Part of the New Guinea Commerce Winners Don’t Cheat Series.
By Sean Jacobs
‘I have nothing to offer but blood, toil, tears, and sweat,’ Winston Churchill famously declared in 1940. He had just been elected Prime Minister of Britain and was speaking of fighting Nazi Germany. But his words remain useful in recognising the sheer grind that is a prerequisite for any success.
Today our sport stars tend to capture the more lively examples of all-out effort. Tiger Woods, for example, spends five hours a day just hitting golf balls on top of an already maniacal training regime. The swimmer Mark Spitz – the Michael Phelps of his day – apparently swam enough laps of the pool to swim the distance of the equator. Daley Thompson, the Decathlon legend, famously quipped that he trained on Christmas Days because he ‘knew his opponent wasn’t.’ It should be remembered that training for these folks isn’t just a stroll in the park but consists of relentless and carefully calibrated effort.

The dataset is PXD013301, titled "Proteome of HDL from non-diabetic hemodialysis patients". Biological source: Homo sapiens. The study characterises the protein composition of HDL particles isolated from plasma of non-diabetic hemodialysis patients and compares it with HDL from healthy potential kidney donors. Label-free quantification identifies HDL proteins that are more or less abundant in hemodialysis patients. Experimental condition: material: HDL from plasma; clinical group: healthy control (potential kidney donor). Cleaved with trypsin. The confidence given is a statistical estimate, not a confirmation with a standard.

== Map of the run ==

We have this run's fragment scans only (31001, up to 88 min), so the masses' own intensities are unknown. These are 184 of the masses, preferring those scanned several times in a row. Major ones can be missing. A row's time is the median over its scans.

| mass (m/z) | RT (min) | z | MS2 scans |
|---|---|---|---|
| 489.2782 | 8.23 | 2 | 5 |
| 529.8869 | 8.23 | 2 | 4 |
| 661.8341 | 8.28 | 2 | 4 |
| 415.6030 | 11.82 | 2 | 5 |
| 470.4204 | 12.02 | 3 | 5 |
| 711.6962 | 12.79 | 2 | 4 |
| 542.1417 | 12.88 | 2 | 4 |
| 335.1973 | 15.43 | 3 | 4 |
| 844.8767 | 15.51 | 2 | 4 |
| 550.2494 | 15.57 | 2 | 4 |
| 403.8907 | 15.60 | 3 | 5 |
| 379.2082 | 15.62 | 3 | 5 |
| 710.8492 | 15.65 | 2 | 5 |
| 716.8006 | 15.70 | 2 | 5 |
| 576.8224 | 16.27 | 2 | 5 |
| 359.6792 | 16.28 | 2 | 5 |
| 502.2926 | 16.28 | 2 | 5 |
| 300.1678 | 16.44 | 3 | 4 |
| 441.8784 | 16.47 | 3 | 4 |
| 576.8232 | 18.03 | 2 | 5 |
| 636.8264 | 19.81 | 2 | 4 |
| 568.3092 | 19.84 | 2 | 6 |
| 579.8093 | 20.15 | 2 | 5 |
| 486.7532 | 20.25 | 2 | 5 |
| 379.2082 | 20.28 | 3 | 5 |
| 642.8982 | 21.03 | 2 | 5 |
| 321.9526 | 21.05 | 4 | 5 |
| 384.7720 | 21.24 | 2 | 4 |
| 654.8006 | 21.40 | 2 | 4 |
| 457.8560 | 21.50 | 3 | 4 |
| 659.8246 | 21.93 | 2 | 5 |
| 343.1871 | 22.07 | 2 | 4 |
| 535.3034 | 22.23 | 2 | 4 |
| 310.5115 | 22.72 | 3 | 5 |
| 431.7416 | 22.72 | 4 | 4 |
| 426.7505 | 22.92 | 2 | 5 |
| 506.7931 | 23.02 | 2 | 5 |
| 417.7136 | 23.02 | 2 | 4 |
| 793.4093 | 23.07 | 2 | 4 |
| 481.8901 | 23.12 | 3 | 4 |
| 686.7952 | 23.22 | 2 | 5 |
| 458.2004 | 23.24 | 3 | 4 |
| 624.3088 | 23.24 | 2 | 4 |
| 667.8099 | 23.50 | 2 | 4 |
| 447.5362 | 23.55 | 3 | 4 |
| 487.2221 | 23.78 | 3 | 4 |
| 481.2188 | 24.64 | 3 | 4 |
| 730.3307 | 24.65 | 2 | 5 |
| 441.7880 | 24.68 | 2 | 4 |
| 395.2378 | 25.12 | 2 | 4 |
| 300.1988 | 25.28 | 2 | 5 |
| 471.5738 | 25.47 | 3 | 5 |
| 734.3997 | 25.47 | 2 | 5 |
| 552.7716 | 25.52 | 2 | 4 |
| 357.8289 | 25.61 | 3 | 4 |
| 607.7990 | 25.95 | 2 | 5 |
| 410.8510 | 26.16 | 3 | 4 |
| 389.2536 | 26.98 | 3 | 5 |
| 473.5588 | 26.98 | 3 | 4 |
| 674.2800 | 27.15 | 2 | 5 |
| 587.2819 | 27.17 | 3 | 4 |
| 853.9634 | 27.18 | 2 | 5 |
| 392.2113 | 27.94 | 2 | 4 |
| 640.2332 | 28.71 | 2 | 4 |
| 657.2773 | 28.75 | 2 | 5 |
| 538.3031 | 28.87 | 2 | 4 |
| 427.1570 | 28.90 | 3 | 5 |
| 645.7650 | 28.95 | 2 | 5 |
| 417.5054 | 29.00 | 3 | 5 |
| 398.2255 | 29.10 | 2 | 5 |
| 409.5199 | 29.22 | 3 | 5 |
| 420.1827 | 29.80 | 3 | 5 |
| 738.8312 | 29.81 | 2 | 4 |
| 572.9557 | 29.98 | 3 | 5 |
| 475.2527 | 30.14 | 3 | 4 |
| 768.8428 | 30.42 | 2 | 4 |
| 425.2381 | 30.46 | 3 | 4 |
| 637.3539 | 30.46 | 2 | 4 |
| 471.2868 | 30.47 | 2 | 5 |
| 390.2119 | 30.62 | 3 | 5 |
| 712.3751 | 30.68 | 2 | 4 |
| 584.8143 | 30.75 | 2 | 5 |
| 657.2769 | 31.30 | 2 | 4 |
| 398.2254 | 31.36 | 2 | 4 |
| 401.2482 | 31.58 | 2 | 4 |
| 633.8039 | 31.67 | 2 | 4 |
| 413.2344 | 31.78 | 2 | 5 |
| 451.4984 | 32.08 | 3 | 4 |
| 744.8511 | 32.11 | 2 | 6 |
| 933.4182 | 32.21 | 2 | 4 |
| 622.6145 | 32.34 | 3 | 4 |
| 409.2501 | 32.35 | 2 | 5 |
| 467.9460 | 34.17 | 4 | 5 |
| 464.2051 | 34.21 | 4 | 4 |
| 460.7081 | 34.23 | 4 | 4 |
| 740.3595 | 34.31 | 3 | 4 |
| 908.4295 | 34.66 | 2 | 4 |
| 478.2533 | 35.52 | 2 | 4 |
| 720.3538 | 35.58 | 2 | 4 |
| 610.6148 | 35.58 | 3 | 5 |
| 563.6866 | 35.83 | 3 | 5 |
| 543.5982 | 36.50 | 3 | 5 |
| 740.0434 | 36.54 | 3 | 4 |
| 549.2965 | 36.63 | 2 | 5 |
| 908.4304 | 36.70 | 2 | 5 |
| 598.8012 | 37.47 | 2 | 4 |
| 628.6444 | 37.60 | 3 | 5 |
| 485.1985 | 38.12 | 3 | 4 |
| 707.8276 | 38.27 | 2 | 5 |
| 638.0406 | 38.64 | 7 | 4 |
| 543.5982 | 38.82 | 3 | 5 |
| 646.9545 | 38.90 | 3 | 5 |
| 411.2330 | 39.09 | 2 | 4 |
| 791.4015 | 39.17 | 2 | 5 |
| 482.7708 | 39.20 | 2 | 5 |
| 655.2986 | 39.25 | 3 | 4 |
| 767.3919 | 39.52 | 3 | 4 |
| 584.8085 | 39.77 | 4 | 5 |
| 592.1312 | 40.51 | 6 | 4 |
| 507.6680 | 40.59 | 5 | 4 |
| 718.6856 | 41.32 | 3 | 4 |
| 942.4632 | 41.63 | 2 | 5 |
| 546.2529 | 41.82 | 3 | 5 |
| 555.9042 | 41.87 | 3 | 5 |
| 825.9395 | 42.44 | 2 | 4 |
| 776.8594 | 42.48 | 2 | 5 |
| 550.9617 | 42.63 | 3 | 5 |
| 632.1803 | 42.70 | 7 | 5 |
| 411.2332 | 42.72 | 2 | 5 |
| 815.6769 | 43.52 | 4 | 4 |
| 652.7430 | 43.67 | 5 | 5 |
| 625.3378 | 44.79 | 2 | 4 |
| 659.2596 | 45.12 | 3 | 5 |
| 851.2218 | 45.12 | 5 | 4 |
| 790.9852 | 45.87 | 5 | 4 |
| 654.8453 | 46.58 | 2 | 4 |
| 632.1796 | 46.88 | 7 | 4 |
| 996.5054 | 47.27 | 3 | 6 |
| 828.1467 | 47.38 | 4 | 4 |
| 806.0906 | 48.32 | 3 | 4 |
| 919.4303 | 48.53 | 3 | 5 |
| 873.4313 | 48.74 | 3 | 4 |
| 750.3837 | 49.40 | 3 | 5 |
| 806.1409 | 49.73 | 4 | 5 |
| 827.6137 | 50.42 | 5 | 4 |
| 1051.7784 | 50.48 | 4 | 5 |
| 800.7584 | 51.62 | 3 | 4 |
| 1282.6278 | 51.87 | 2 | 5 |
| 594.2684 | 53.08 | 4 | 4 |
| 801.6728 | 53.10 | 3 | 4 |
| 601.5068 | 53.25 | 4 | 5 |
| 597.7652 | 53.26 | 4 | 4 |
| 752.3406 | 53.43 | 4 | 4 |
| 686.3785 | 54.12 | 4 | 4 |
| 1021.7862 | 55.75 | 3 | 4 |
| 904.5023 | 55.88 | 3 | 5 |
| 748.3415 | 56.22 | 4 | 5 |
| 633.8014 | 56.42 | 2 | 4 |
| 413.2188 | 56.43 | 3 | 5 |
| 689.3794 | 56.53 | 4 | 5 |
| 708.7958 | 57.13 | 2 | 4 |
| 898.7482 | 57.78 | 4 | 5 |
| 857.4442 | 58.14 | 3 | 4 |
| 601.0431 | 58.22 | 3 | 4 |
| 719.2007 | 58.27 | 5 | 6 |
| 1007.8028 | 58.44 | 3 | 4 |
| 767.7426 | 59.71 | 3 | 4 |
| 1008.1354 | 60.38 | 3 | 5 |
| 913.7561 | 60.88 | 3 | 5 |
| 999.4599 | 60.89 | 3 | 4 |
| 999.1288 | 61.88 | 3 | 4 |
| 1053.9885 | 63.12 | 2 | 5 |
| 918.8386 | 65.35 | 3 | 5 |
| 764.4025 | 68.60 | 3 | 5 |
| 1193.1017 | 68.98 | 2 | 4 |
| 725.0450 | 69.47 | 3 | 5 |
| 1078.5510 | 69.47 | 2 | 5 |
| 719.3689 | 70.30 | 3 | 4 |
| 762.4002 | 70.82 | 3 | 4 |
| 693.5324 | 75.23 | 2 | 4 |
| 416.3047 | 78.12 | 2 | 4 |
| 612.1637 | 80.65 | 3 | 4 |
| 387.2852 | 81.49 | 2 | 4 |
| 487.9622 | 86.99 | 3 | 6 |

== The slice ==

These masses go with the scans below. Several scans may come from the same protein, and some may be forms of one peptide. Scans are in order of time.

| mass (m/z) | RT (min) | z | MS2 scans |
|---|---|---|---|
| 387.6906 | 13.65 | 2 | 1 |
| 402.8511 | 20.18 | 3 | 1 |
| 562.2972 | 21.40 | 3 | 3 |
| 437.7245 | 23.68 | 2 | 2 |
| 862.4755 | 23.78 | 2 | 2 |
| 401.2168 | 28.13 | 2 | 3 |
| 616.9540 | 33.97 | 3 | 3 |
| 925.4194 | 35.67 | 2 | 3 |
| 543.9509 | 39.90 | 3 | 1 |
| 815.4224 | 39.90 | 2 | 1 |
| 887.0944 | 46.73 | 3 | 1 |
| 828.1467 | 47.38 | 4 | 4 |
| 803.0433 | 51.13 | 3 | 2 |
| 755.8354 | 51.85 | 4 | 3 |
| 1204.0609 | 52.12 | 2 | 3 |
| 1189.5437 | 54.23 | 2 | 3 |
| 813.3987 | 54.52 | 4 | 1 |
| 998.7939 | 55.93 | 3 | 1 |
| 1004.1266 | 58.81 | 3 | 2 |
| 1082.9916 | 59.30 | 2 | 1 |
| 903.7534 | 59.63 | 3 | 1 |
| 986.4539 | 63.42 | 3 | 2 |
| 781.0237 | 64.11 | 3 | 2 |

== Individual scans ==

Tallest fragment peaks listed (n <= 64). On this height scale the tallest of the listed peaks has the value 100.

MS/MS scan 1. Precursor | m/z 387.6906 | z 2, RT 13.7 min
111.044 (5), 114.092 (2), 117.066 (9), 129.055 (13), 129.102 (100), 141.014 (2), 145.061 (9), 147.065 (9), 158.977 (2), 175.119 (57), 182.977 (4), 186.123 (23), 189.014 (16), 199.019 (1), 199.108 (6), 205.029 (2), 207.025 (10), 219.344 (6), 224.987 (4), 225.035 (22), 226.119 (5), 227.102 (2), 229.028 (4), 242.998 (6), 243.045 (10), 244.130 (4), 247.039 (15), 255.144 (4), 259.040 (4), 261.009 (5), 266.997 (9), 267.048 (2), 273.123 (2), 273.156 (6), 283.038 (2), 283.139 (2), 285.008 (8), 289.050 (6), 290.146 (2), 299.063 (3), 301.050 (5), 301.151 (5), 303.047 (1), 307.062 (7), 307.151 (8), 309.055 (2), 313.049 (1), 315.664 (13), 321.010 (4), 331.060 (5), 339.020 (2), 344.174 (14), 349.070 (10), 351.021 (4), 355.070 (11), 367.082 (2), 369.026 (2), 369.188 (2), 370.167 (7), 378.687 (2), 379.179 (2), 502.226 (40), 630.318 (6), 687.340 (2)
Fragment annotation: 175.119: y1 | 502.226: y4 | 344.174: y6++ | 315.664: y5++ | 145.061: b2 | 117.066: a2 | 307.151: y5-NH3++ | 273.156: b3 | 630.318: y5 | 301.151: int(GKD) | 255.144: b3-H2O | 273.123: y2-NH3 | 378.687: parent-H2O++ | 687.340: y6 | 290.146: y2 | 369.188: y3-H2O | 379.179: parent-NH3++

‘Coming early and staying late’, as the saying goes, requires an element of persistence beyond simply turning up – the effort must be sustained over time. Andres Ericsson, perhaps the world’s foremost expert on performance excellence, says that elite status is built only after years of toil – twenty years, in fact, of what he calls ‘devoted effort.’ This applies not just to athletes but experts in any field – scientists, doctors, fighter pilots, writers and so forth.